It is said that Atsushio Onsen was pioneered by the Buddhist monk Genno in 1375, after Kukai founded the mountain area roughly 700 years ago.
The monk Genno renovated the temple that sat here in ruins and built a new temple, which became the Soto Zen temple Jigen-ji and developed as a training ground for monks several hundred years ago.
There are several theories as to how Atsushio Onsen was discovered. One theory says that the monk Genno was ordained by the dragon god, who was troubled by a continuous drought and led him to a place where hot water sprang from the ground. Another theory says a giant snake was pregnant and in pain, and when the snake was soothed, water sprung. There is the theory that when he stuck his beloved goosefoot staff into the ground, hot water sprung, and yet another theory says there were two hot springs; a saltwater hot spring and a freshwater spring, but the freshwater spring dried up in a large earthquake during the Keicho period (1596-1615) leaving only the saltwater spring.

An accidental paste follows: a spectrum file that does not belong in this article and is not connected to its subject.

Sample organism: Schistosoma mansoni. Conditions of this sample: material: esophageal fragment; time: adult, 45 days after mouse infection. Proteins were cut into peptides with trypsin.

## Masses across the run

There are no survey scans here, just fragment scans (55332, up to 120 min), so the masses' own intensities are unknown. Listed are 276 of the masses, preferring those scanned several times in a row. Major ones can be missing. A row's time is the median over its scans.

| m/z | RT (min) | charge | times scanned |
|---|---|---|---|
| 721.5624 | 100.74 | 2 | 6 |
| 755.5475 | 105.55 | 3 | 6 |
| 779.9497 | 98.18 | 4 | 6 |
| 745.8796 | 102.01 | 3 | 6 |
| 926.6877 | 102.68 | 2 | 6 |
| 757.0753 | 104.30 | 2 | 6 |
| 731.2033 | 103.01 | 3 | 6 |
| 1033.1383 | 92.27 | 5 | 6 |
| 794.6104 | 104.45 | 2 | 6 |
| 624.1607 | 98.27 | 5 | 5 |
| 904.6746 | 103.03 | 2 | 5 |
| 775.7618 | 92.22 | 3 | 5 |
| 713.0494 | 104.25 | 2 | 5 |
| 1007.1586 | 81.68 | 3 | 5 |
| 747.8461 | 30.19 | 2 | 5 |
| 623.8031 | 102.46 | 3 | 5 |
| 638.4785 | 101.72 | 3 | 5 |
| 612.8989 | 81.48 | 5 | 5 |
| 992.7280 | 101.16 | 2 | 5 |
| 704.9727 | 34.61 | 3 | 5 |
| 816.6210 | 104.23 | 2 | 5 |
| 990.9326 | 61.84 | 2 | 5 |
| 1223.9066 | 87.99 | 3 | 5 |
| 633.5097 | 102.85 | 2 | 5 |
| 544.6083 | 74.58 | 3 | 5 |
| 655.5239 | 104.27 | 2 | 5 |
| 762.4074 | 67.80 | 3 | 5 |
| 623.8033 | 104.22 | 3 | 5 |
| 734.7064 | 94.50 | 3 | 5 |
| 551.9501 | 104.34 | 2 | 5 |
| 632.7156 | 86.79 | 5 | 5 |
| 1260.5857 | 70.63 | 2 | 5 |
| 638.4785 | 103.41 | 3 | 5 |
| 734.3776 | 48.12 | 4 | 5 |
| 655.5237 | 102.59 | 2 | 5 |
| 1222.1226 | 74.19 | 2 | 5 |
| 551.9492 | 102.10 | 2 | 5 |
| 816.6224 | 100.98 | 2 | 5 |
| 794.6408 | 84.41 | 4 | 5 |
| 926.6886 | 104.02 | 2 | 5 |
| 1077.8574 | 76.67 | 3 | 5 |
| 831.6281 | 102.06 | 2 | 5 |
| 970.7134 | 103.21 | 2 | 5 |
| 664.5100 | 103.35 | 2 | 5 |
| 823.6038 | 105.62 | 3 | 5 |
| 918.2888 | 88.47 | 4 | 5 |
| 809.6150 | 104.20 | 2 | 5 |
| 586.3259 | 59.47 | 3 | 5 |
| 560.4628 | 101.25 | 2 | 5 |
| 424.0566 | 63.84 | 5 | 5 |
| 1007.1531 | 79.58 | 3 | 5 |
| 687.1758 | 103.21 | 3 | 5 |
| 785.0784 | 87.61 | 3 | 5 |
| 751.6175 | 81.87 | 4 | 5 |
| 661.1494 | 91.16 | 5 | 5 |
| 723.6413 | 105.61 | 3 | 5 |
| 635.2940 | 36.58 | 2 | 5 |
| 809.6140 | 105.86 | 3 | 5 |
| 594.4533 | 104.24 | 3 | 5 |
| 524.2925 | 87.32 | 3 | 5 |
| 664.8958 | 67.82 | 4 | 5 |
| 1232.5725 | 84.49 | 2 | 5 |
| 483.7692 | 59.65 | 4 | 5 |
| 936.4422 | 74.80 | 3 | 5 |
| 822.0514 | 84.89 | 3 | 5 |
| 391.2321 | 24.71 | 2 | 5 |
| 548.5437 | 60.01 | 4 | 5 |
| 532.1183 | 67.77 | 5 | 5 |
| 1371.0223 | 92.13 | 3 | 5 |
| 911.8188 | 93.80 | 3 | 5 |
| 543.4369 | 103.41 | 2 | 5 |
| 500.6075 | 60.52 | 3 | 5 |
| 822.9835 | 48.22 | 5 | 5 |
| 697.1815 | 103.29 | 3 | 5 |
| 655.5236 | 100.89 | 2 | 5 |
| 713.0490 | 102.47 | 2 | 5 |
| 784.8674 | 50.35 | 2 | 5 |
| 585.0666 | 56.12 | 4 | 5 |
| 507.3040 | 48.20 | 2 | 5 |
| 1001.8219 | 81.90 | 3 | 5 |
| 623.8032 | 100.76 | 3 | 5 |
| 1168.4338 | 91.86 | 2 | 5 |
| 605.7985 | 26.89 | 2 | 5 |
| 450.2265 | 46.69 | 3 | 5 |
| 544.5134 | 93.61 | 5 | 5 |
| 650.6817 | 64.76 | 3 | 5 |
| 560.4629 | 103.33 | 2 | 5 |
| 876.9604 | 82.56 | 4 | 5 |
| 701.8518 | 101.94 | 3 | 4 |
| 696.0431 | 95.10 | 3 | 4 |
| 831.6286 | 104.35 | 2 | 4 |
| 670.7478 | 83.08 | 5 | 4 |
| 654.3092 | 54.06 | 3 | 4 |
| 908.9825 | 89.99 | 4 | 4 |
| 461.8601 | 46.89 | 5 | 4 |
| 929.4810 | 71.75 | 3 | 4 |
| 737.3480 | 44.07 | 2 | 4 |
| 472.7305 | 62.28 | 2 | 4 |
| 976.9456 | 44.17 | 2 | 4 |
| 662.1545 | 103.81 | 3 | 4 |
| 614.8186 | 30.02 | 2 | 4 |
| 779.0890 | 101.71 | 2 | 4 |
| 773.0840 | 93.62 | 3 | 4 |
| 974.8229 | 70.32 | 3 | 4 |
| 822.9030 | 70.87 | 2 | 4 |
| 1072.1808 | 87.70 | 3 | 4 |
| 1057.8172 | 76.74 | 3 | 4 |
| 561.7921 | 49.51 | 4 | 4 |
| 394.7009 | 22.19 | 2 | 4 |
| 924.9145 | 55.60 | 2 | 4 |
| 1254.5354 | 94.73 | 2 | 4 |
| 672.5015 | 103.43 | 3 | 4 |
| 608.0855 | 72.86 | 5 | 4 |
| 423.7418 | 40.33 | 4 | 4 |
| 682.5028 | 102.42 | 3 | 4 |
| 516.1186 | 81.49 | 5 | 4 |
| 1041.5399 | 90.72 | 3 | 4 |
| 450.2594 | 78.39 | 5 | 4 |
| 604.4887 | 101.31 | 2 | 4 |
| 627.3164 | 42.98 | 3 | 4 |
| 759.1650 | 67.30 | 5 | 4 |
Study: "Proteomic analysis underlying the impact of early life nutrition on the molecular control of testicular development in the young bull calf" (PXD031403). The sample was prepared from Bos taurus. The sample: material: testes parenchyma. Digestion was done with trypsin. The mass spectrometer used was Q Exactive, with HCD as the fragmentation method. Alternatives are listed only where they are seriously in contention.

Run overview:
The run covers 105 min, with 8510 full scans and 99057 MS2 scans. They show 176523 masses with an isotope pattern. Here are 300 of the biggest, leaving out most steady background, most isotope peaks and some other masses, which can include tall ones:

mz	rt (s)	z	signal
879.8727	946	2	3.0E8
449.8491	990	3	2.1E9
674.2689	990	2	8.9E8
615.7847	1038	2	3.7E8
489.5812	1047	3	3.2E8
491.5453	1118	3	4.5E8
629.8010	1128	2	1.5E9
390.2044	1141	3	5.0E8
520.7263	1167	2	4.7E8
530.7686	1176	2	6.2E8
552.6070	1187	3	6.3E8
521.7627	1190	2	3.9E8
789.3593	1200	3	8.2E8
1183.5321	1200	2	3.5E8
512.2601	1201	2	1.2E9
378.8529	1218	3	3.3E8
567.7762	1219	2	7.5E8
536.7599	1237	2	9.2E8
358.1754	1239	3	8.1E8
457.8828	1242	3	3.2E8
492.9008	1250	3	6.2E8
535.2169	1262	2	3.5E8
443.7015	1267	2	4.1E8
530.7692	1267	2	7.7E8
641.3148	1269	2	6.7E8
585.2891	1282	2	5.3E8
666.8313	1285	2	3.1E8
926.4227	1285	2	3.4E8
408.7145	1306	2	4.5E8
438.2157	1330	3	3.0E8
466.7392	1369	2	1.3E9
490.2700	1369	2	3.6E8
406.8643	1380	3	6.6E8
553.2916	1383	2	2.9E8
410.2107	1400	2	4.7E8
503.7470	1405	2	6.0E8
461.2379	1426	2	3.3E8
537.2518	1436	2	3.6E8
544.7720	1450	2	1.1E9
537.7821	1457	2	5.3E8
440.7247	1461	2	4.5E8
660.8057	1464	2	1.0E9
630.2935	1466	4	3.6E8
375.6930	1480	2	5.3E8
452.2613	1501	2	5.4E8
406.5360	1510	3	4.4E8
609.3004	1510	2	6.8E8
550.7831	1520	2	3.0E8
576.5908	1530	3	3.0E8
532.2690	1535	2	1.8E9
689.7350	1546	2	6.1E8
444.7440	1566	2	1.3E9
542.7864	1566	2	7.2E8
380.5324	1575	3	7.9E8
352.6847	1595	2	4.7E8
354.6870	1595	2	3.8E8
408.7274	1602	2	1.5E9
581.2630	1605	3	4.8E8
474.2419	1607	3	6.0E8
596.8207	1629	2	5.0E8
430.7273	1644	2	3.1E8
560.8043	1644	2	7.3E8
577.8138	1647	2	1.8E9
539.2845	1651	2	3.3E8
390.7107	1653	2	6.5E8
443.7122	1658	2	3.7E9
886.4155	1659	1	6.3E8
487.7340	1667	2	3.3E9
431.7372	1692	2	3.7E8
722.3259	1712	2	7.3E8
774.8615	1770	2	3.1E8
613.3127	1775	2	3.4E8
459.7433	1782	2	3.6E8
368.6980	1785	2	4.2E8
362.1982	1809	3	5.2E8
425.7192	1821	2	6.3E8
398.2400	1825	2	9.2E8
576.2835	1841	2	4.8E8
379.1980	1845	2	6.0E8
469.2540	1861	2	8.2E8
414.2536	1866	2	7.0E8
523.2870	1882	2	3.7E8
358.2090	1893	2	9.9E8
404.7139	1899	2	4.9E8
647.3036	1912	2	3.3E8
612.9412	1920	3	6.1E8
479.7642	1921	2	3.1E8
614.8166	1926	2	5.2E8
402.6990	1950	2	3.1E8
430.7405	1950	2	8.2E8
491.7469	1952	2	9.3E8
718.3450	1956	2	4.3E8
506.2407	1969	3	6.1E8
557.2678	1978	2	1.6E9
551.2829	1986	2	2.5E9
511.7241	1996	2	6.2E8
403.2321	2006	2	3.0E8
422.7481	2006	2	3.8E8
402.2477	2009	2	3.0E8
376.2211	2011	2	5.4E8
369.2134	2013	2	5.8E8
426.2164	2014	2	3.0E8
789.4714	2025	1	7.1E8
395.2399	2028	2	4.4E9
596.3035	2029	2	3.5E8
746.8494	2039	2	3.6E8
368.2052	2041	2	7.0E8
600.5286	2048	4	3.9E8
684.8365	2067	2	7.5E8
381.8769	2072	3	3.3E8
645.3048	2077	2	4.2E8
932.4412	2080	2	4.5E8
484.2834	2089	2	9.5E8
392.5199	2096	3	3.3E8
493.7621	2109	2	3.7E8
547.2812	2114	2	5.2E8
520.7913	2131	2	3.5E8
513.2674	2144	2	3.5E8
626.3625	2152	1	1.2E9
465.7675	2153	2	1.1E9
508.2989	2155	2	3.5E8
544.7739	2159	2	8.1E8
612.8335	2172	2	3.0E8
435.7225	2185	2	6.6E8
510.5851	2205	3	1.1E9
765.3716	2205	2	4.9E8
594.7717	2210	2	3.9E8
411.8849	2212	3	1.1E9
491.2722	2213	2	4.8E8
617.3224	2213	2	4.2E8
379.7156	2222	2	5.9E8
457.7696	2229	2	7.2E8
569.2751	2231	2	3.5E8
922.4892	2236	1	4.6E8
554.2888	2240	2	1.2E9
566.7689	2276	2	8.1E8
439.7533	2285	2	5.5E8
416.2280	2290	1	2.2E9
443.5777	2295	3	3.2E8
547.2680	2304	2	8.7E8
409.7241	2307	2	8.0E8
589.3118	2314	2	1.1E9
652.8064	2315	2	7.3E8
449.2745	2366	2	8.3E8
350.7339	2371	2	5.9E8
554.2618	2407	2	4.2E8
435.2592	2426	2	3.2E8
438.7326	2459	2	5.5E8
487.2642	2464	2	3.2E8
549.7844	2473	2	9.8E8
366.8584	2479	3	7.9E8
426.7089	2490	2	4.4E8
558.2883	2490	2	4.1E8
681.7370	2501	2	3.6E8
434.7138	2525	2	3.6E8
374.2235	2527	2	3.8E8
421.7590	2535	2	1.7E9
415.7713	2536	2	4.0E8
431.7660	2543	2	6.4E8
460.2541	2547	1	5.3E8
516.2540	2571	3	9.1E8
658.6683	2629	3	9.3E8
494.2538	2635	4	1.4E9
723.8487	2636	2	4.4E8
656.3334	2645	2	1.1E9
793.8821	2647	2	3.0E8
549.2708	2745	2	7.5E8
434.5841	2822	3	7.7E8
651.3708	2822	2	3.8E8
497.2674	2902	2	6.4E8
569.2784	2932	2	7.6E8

It is said the monks of that time used goosefoot staffs, but we don't know which theories actually have any validity.
The goosefoot staff remains at the temple to this day and every year at dawn on January 4, those at the neighboring branch temples and the parishioners hold a solemn ceremony called "Nyuto-shiki" (bathing ceremony), where they rinse the goosefoot staff with the gushing hot spring and then let it bathe in the water.
Atsushio Hot Spring is a sodium and calcium chloride spring, and is effective at warming your body from the inside and against gynecological diseases, chronic dermatitis, and gastroenteropathy, among other ailments. It is also called "Kodakara-no-yu" (bath of blessed children). There are jizo statues dedicated to child-rearing at the entrance of Atsushio hot springs, and people who were blessed with children after bathing in the hot pring can sometimes be seen offering prayers of gratitude before them.